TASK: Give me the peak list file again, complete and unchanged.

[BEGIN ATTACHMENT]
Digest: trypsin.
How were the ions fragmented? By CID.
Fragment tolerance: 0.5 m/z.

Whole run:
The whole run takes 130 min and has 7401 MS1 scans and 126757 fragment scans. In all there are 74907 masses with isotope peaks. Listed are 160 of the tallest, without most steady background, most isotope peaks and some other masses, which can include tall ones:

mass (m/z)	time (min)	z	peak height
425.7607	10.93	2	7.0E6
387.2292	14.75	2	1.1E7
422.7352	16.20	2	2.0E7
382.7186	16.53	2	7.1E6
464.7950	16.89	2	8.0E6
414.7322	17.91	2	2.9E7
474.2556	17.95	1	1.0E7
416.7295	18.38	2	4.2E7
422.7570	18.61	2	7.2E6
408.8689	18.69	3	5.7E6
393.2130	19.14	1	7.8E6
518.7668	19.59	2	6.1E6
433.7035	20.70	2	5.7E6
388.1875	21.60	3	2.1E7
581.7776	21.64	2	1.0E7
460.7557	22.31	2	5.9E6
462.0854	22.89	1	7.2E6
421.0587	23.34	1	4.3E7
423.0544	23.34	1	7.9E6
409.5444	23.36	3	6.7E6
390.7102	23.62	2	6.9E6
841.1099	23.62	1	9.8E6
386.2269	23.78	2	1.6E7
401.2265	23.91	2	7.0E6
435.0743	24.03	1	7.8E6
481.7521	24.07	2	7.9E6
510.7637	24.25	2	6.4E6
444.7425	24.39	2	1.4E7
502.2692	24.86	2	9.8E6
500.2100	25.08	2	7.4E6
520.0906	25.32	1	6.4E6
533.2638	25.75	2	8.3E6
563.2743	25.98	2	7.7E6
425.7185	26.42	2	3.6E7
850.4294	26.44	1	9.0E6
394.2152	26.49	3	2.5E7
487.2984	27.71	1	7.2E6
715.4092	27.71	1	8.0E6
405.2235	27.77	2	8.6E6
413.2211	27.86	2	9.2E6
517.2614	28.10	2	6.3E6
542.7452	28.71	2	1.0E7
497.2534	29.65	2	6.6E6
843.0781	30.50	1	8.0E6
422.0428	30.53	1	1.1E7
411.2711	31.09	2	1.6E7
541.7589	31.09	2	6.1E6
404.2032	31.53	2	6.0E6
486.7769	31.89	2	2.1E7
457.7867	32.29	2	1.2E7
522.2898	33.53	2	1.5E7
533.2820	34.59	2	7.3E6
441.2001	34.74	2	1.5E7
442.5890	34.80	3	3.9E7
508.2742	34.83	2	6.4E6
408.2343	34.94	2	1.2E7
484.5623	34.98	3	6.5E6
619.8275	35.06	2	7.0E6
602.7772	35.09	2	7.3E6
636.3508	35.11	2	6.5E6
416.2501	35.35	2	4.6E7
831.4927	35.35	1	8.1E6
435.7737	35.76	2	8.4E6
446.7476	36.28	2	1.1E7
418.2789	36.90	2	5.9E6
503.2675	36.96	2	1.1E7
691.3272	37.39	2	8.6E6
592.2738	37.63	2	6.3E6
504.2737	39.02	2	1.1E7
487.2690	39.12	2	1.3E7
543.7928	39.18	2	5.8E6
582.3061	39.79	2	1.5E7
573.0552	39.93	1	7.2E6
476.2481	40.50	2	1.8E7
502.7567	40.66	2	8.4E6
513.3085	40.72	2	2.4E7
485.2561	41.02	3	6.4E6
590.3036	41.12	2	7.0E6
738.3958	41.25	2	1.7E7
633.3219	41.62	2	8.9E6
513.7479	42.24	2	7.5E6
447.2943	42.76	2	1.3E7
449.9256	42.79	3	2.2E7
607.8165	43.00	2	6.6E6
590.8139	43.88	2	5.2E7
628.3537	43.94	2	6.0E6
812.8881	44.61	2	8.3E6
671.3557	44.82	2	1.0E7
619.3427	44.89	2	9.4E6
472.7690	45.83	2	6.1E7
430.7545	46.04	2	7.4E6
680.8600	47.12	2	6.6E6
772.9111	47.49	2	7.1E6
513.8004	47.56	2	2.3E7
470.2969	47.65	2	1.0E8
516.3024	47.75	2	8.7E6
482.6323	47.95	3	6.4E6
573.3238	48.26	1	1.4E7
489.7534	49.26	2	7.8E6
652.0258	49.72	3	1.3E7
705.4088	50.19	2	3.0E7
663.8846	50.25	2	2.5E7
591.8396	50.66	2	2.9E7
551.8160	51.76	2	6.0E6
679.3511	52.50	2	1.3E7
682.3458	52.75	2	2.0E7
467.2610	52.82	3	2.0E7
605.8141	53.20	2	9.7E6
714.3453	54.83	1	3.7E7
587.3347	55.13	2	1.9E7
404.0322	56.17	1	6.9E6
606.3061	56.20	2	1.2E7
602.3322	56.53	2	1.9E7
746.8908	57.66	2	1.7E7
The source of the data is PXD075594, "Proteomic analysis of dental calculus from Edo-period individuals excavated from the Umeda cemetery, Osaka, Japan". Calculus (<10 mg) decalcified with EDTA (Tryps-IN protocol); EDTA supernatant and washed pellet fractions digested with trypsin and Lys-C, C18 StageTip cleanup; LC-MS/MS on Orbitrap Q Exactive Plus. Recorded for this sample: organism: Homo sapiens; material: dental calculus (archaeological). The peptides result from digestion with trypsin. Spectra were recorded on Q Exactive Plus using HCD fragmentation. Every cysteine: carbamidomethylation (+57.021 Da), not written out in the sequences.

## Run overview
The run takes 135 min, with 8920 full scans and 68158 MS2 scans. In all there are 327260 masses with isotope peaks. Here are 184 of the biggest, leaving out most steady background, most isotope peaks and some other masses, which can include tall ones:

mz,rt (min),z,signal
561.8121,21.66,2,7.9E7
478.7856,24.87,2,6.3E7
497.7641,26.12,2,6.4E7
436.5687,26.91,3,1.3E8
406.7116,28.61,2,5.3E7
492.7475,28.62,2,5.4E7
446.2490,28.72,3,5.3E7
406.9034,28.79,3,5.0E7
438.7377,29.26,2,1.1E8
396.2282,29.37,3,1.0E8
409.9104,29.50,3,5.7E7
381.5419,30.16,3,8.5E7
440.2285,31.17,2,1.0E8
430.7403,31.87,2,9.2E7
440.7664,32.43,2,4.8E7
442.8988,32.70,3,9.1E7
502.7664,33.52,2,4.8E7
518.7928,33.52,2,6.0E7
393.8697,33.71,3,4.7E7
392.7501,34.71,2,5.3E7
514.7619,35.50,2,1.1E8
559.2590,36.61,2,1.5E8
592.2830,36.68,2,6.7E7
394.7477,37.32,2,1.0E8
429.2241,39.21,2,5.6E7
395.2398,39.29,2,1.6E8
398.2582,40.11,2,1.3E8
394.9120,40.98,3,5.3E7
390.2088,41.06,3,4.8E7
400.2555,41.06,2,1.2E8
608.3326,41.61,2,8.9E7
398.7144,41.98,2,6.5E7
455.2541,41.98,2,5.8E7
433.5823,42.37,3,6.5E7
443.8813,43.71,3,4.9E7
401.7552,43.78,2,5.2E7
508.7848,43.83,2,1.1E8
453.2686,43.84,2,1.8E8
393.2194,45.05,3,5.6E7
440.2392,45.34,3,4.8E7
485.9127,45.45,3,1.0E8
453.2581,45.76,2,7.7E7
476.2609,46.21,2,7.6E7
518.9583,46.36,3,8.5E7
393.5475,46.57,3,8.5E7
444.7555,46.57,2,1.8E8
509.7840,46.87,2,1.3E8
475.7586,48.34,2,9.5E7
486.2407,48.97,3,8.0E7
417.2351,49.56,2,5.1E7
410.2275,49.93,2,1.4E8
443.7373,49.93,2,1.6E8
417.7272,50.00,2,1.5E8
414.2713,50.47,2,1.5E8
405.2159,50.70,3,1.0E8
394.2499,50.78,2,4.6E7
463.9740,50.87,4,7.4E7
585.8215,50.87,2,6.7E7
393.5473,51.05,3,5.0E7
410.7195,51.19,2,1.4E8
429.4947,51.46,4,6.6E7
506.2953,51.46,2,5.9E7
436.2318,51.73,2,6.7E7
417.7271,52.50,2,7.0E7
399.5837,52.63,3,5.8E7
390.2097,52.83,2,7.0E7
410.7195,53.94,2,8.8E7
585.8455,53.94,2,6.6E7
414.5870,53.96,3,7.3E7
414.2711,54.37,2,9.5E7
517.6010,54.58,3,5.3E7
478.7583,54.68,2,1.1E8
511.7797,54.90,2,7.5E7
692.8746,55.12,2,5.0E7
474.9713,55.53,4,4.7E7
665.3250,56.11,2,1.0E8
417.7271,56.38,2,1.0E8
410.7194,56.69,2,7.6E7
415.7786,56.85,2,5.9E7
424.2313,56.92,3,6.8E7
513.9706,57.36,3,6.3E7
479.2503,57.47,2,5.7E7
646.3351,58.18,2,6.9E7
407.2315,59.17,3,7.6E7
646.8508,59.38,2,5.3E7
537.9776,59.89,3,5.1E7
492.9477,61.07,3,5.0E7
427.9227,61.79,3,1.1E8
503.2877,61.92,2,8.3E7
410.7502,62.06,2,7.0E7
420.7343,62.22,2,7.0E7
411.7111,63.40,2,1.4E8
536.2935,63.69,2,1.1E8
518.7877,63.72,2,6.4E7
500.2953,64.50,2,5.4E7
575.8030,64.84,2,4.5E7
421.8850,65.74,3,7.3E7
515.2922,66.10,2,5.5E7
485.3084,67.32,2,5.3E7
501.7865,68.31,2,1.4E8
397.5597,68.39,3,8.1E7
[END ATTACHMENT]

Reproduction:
Digest: trypsin.
How were the ions fragmented? By CID.
Fragment tolerance: 0.5 m/z.

Whole run:
The whole run takes 130 min and has 7401 MS1 scans and 126757 fragment scans. In all there are 74907 masses with isotope peaks. Listed are 160 of the tallest, without most steady background, most isotope peaks and some other masses, which can include tall ones:

mass (m/z)	time (min)	z	peak height
425.7607	10.93	2	7.0E6
387.2292	14.75	2	1.1E7
422.7352	16.20	2	2.0E7
382.7186	16.53	2	7.1E6
464.7950	16.89	2	8.0E6
414.7322	17.91	2	2.9E7
474.2556	17.95	1	1.0E7
416.7295	18.38	2	4.2E7
422.7570	18.61	2	7.2E6
408.8689	18.69	3	5.7E6
393.2130	19.14	1	7.8E6
518.7668	19.59	2	6.1E6
433.7035	20.70	2	5.7E6
388.1875	21.60	3	2.1E7
581.7776	21.64	2	1.0E7
460.7557	22.31	2	5.9E6
462.0854	22.89	1	7.2E6
421.0587	23.34	1	4.3E7
423.0544	23.34	1	7.9E6
409.5444	23.36	3	6.7E6
390.7102	23.62	2	6.9E6
841.1099	23.62	1	9.8E6
386.2269	23.78	2	1.6E7
401.2265	23.91	2	7.0E6
435.0743	24.03	1	7.8E6
481.7521	24.07	2	7.9E6
510.7637	24.25	2	6.4E6
444.7425	24.39	2	1.4E7
502.2692	24.86	2	9.8E6
500.2100	25.08	2	7.4E6
520.0906	25.32	1	6.4E6
533.2638	25.75	2	8.3E6
563.2743	25.98	2	7.7E6
425.7185	26.42	2	3.6E7
850.4294	26.44	1	9.0E6
394.2152	26.49	3	2.5E7
487.2984	27.71	1	7.2E6
715.4092	27.71	1	8.0E6
405.2235	27.77	2	8.6E6
413.2211	27.86	2	9.2E6
517.2614	28.10	2	6.3E6
542.7452	28.71	2	1.0E7
497.2534	29.65	2	6.6E6
843.0781	30.50	1	8.0E6
422.0428	30.53	1	1.1E7
411.2711	31.09	2	1.6E7
541.7589	31.09	2	6.1E6
404.2032	31.53	2	6.0E6
486.7769	31.89	2	2.1E7
457.7867	32.29	2	1.2E7
522.2898	33.53	2	1.5E7
533.2820	34.59	2	7.3E6
441.2001	34.74	2	1.5E7
442.5890	34.80	3	3.9E7
508.2742	34.83	2	6.4E6
408.2343	34.94	2	1.2E7
484.5623	34.98	3	6.5E6
619.8275	35.06	2	7.0E6
602.7772	35.09	2	7.3E6
636.3508	35.11	2	6.5E6
416.2501	35.35	2	4.6E7
831.4927	35.35	1	8.1E6
435.7737	35.76	2	8.4E6
446.7476	36.28	2	1.1E7
418.2789	36.90	2	5.9E6
503.2675	36.96	2	1.1E7
691.3272	37.39	2	8.6E6
592.2738	37.63	2	6.3E6
504.2737	39.02	2	1.1E7
487.2690	39.12	2	1.3E7
543.7928	39.18	2	5.8E6
582.3061	39.79	2	1.5E7
573.0552	39.93	1	7.2E6
476.2481	40.50	2	1.8E7
502.7567	40.66	2	8.4E6
513.3085	40.72	2	2.4E7
485.2561	41.02	3	6.4E6
590.3036	41.12	2	7.0E6
738.3958	41.25	2	1.7E7
633.3219	41.62	2	8.9E6
513.7479	42.24	2	7.5E6
447.2943	42.76	2	1.3E7
449.9256	42.79	3	2.2E7
607.8165	43.00	2	6.6E6
590.8139	43.88	2	5.2E7
628.3537	43.94	2	6.0E6
812.8881	44.61	2	8.3E6
671.3557	44.82	2	1.0E7
619.3427	44.89	2	9.4E6
472.7690	45.83	2	6.1E7
430.7545	46.04	2	7.4E6
680.8600	47.12	2	6.6E6
772.9111	47.49	2	7.1E6
513.8004	47.56	2	2.3E7
470.2969	47.65	2	1.0E8
516.3024	47.75	2	8.7E6
482.6323	47.95	3	6.4E6
573.3238	48.26	1	1.4E7
489.7534	49.26	2	7.8E6
652.0258	49.72	3	1.3E7
705.4088	50.19	2	3.0E7
663.8846	50.25	2	2.5E7
591.8396	50.66	2	2.9E7
551.8160	51.76	2	6.0E6
679.3511	52.50	2	1.3E7
682.3458	52.75	2	2.0E7
467.2610	52.82	3	2.0E7
605.8141	53.20	2	9.7E6
714.3453	54.83	1	3.7E7
587.3347	55.13	2	1.9E7
404.0322	56.17	1	6.9E6
606.3061	56.20	2	1.2E7
602.3322	56.53	2	1.9E7
746.8908	57.66	2	1.7E7
The source of the data is PXD075594, "Proteomic analysis of dental calculus from Edo-period individuals excavated from the Umeda cemetery, Osaka, Japan". Calculus (<10 mg) decalcified with EDTA (Tryps-IN protocol); EDTA supernatant and washed pellet fractions digested with trypsin and Lys-C, C18 StageTip cleanup; LC-MS/MS on Orbitrap Q Exactive Plus. Recorded for this sample: organism: Homo sapiens; material: dental calculus (archaeological). The peptides result from digestion with trypsin. Spectra were recorded on Q Exactive Plus using HCD fragmentation. Every cysteine: carbamidomethylation (+57.021 Da), not written out in the sequences.

## Run overview
The run takes 135 min, with 8920 full scans and 68158 MS2 scans. In all there are 327260 masses with isotope peaks. Here are 184 of the biggest, leaving out most steady background, most isotope peaks and some other masses, which can include tall ones:

mz,rt (min),z,signal
561.8121,21.66,2,7.9E7
478.7856,24.87,2,6.3E7
497.7641,26.12,2,6.4E7
436.5687,26.91,3,1.3E8
406.7116,28.61,2,5.3E7
492.7475,28.62,2,5.4E7
446.2490,28.72,3,5.3E7
406.9034,28.79,3,5.0E7
438.7377,29.26,2,1.1E8
396.2282,29.37,3,1.0E8
409.9104,29.50,3,5.7E7
381.5419,30.16,3,8.5E7
440.2285,31.17,2,1.0E8
430.7403,31.87,2,9.2E7
440.7664,32.43,2,4.8E7
442.8988,32.70,3,9.1E7
502.7664,33.52,2,4.8E7
518.7928,33.52,2,6.0E7
393.8697,33.71,3,4.7E7
392.7501,34.71,2,5.3E7
514.7619,35.50,2,1.1E8
559.2590,36.61,2,1.5E8
592.2830,36.68,2,6.7E7
394.7477,37.32,2,1.0E8
429.2241,39.21,2,5.6E7
395.2398,39.29,2,1.6E8
398.2582,40.11,2,1.3E8
394.9120,40.98,3,5.3E7
390.2088,41.06,3,4.8E7
400.2555,41.06,2,1.2E8
608.3326,41.61,2,8.9E7
398.7144,41.98,2,6.5E7
455.2541,41.98,2,5.8E7
433.5823,42.37,3,6.5E7
443.8813,43.71,3,4.9E7
401.7552,43.78,2,5.2E7
508.7848,43.83,2,1.1E8
453.2686,43.84,2,1.8E8
393.2194,45.05,3,5.6E7
440.2392,45.34,3,4.8E7
485.9127,45.45,3,1.0E8
453.2581,45.76,2,7.7E7
476.2609,46.21,2,7.6E7
518.9583,46.36,3,8.5E7
393.5475,46.57,3,8.5E7
444.7555,46.57,2,1.8E8
509.7840,46.87,2,1.3E8
475.7586,48.34,2,9.5E7
486.2407,48.97,3,8.0E7
417.2351,49.56,2,5.1E7
410.2275,49.93,2,1.4E8
443.7373,49.93,2,1.6E8
417.7272,50.00,2,1.5E8
414.2713,50.47,2,1.5E8
405.2159,50.70,3,1.0E8
394.2499,50.78,2,4.6E7
463.9740,50.87,4,7.4E7
585.8215,50.87,2,6.7E7
393.5473,51.05,3,5.0E7
410.7195,51.19,2,1.4E8
429.4947,51.46,4,6.6E7
506.2953,51.46,2,5.9E7
436.2318,51.73,2,6.7E7
417.7271,52.50,2,7.0E7
399.5837,52.63,3,5.8E7
390.2097,52.83,2,7.0E7
410.7195,53.94,2,8.8E7
585.8455,53.94,2,6.6E7
414.5870,53.96,3,7.3E7
414.2711,54.37,2,9.5E7
517.6010,54.58,3,5.3E7
478.7583,54.68,2,1.1E8
511.7797,54.90,2,7.5E7
692.8746,55.12,2,5.0E7
474.9713,55.53,4,4.7E7
665.3250,56.11,2,1.0E8
417.7271,56.38,2,1.0E8
410.7194,56.69,2,7.6E7
415.7786,56.85,2,5.9E7
424.2313,56.92,3,6.8E7
513.9706,57.36,3,6.3E7
479.2503,57.47,2,5.7E7
646.3351,58.18,2,6.9E7
407.2315,59.17,3,7.6E7
646.8508,59.38,2,5.3E7
537.9776,59.89,3,5.1E7
492.9477,61.07,3,5.0E7
427.9227,61.79,3,1.1E8
503.2877,61.92,2,8.3E7
410.7502,62.06,2,7.0E7
420.7343,62.22,2,7.0E7
411.7111,63.40,2,1.4E8
536.2935,63.69,2,1.1E8
518.7877,63.72,2,6.4E7
500.2953,64.50,2,5.4E7
575.8030,64.84,2,4.5E7
421.8850,65.74,3,7.3E7
515.2922,66.10,2,5.5E7
485.3084,67.32,2,5.3E7
501.7865,68.31,2,1.4E8
397.5597,68.39,3,8.1E7